This photo shows something of the evolution of lobster boats in the mid 20th century, when some were open boats, like the one in the foreground, and some had spray hoods and deckhouses.
The open boat is a double ender, perhaps dating from the 1910-20 period and may have been hauled out to die. The spray hood visible on the second boat and several in the harbor became more common as boats got faster using converted automobile engines after World War II. By 1960, virtually all lobster boats had switched to a solid deckhouse.
Lobster boat in Bass Harbor, on the southwest corner of Mount Desert Island.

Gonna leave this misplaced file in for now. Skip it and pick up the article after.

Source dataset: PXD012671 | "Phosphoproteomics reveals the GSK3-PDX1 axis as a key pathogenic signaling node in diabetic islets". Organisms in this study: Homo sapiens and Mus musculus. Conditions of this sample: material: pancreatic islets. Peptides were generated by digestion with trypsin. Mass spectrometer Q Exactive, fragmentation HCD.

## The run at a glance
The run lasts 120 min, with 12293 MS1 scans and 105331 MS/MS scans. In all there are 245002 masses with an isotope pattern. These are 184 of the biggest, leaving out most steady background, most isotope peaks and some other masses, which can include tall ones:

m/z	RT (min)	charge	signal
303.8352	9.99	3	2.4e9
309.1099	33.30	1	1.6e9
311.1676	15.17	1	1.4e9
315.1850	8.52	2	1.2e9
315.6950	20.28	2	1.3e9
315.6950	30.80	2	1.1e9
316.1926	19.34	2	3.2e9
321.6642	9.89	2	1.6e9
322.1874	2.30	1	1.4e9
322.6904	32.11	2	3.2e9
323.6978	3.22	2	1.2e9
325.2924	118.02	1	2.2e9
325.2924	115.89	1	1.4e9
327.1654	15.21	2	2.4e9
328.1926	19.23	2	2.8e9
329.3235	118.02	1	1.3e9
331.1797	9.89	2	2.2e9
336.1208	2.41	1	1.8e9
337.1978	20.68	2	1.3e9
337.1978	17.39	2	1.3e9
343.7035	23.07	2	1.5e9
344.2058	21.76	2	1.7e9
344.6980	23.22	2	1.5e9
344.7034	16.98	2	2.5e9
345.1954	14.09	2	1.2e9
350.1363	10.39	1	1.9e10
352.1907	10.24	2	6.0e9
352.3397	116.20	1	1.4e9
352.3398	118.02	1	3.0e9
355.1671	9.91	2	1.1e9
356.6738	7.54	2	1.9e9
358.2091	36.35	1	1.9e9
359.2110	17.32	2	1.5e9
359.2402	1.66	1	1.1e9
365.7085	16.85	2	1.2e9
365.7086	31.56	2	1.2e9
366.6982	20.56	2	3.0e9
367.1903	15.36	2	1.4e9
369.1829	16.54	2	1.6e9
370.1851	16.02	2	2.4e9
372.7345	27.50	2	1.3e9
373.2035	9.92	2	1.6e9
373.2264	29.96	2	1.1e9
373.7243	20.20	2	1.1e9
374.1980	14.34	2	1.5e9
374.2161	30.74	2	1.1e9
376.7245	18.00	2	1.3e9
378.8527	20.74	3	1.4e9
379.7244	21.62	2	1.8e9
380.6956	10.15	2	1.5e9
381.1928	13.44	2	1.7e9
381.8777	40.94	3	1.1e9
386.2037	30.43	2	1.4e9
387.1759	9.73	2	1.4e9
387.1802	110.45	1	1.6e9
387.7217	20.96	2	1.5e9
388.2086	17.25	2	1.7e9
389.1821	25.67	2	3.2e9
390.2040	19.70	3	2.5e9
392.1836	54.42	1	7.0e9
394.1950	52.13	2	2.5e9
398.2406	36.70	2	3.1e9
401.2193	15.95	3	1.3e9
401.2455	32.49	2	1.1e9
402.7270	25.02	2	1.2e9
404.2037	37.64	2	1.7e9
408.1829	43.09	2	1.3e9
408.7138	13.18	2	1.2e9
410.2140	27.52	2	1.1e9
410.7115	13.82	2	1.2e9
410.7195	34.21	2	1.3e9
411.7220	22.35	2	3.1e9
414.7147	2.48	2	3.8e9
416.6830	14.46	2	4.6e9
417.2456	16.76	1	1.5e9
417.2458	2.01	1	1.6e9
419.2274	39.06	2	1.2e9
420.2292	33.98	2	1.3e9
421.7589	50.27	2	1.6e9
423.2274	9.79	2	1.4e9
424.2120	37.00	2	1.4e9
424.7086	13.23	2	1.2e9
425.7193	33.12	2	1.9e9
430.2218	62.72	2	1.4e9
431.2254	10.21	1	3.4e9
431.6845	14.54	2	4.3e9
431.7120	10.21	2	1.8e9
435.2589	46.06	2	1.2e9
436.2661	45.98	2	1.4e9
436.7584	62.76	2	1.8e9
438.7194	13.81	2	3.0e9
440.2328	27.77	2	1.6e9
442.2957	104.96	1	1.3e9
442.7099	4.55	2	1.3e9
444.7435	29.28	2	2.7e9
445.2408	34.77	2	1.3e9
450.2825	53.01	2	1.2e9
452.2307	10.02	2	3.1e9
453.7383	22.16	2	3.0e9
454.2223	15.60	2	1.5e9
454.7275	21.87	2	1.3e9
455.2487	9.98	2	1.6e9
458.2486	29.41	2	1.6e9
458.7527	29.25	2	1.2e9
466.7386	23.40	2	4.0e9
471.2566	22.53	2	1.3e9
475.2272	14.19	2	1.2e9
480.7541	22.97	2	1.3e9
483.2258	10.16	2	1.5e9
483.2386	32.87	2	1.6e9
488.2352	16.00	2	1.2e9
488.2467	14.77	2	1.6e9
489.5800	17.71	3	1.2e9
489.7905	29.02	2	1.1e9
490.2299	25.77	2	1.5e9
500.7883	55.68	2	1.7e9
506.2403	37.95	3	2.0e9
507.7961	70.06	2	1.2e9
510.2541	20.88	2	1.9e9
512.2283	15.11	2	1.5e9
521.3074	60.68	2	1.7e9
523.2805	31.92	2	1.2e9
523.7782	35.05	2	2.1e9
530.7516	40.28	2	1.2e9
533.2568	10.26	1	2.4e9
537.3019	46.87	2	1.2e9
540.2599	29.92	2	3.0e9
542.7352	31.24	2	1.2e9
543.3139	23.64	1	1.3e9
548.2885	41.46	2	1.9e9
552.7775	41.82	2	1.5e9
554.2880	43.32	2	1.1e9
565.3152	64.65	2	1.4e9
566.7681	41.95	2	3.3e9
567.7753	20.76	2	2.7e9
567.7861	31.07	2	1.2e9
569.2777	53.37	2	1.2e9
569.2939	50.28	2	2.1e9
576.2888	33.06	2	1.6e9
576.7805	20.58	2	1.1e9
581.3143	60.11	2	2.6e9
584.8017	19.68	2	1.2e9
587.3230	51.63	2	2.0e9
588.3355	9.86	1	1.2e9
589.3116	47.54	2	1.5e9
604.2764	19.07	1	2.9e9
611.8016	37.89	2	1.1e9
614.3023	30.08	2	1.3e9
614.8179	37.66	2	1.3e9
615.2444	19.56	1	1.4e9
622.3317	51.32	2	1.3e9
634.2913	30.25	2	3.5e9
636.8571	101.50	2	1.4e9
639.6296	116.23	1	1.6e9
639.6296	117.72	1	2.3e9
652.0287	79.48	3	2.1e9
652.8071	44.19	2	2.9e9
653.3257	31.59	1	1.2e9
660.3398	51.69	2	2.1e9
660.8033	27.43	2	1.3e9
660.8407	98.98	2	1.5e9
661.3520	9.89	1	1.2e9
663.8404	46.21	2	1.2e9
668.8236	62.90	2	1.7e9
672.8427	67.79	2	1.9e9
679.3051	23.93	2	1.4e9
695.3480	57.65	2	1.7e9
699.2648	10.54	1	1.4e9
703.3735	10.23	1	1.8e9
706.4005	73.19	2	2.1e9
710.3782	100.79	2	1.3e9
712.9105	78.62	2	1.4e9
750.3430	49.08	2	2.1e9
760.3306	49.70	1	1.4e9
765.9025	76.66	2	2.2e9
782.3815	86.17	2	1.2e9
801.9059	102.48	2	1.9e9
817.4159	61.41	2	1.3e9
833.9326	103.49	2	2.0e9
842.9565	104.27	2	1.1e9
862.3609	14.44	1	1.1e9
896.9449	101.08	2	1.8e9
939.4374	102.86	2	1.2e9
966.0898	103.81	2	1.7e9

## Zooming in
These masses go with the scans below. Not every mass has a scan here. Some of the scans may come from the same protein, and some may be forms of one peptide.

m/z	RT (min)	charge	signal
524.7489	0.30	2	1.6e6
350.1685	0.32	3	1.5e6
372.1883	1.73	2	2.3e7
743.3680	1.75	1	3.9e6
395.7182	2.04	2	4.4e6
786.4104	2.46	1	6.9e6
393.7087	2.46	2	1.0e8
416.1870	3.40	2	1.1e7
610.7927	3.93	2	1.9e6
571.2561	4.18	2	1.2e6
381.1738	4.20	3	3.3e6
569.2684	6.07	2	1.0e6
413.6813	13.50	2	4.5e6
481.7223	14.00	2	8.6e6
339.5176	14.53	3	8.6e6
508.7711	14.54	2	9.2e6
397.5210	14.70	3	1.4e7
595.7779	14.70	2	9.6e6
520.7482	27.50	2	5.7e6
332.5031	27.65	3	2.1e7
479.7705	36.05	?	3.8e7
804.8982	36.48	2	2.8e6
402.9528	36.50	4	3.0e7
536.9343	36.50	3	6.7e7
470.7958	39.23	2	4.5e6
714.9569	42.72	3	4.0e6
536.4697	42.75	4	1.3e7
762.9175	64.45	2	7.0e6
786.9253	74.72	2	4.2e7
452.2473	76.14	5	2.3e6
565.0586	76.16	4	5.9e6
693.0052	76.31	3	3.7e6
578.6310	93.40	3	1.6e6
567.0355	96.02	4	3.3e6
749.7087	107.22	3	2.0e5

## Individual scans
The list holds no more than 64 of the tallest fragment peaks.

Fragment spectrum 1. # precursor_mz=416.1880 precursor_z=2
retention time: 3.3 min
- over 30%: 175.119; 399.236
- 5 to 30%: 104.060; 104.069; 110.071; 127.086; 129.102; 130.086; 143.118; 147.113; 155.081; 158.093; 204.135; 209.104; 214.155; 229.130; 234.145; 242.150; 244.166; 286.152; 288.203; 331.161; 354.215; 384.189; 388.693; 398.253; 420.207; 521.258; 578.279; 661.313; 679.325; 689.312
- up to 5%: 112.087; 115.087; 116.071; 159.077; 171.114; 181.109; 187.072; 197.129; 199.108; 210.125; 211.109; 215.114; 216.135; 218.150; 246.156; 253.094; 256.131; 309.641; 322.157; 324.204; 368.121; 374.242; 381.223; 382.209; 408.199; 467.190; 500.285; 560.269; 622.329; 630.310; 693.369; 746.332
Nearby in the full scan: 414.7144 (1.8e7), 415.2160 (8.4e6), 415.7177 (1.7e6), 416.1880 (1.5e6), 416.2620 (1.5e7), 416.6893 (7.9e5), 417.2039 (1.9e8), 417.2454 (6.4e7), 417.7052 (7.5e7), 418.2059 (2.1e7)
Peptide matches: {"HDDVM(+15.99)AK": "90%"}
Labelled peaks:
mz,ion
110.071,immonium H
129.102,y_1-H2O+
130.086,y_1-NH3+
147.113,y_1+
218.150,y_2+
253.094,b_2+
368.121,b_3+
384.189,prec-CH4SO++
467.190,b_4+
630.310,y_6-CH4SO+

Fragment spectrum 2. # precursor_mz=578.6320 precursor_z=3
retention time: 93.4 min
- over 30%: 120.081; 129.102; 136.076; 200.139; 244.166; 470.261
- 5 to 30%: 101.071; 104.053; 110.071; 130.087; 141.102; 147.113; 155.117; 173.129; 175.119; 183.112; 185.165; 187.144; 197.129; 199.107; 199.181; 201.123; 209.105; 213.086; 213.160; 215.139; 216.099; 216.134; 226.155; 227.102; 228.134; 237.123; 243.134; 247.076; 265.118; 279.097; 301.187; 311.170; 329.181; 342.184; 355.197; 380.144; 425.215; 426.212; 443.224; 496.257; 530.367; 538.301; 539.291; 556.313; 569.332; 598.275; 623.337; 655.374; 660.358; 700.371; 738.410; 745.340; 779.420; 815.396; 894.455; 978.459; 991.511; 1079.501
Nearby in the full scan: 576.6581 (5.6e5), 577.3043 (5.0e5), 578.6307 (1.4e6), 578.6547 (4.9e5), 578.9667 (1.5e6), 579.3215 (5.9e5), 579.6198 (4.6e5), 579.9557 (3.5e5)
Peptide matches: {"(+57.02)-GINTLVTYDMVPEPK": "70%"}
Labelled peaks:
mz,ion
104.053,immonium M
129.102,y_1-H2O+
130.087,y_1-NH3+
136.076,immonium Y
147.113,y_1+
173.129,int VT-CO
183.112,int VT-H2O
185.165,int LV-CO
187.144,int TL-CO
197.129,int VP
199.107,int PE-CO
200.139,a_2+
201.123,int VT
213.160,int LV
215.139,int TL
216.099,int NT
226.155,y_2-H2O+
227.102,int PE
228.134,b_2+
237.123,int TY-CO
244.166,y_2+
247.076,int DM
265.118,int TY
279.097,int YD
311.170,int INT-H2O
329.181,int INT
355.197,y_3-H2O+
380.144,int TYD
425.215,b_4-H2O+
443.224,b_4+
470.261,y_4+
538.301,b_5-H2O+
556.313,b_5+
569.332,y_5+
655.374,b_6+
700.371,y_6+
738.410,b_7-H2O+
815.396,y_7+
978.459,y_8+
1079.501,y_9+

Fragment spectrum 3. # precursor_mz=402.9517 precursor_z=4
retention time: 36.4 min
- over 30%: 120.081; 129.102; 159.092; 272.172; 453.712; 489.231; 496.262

This photo shows an evolution in lobster boat design The boat at mooring on the right has only a canvas spray hood. The boat pulled up on shore has a combination spray hood and hard deckhouse, and the boat in the foreground has a more modern wooden deckhouse. The steadying sail keeps the boat from rolling in a sea while picking up traps. Today's lobster boats are much wider (beamier) so that they don't roll as much.
In 1925, this was the largest sardine factory on the Atlantic Coast, owned by L.D. Clark & Son. And Eastport was the "Home of the American Sardine," as that is where sardines were first canned in the United States, beginning in 1875. By this time the plants numbered 10. This factory was 250 feet long, employed 500 men and women, and packed 4,000 cases of 100 cans each daily when there were herring.
This photograph is from the Atlantic Fisherman Collection.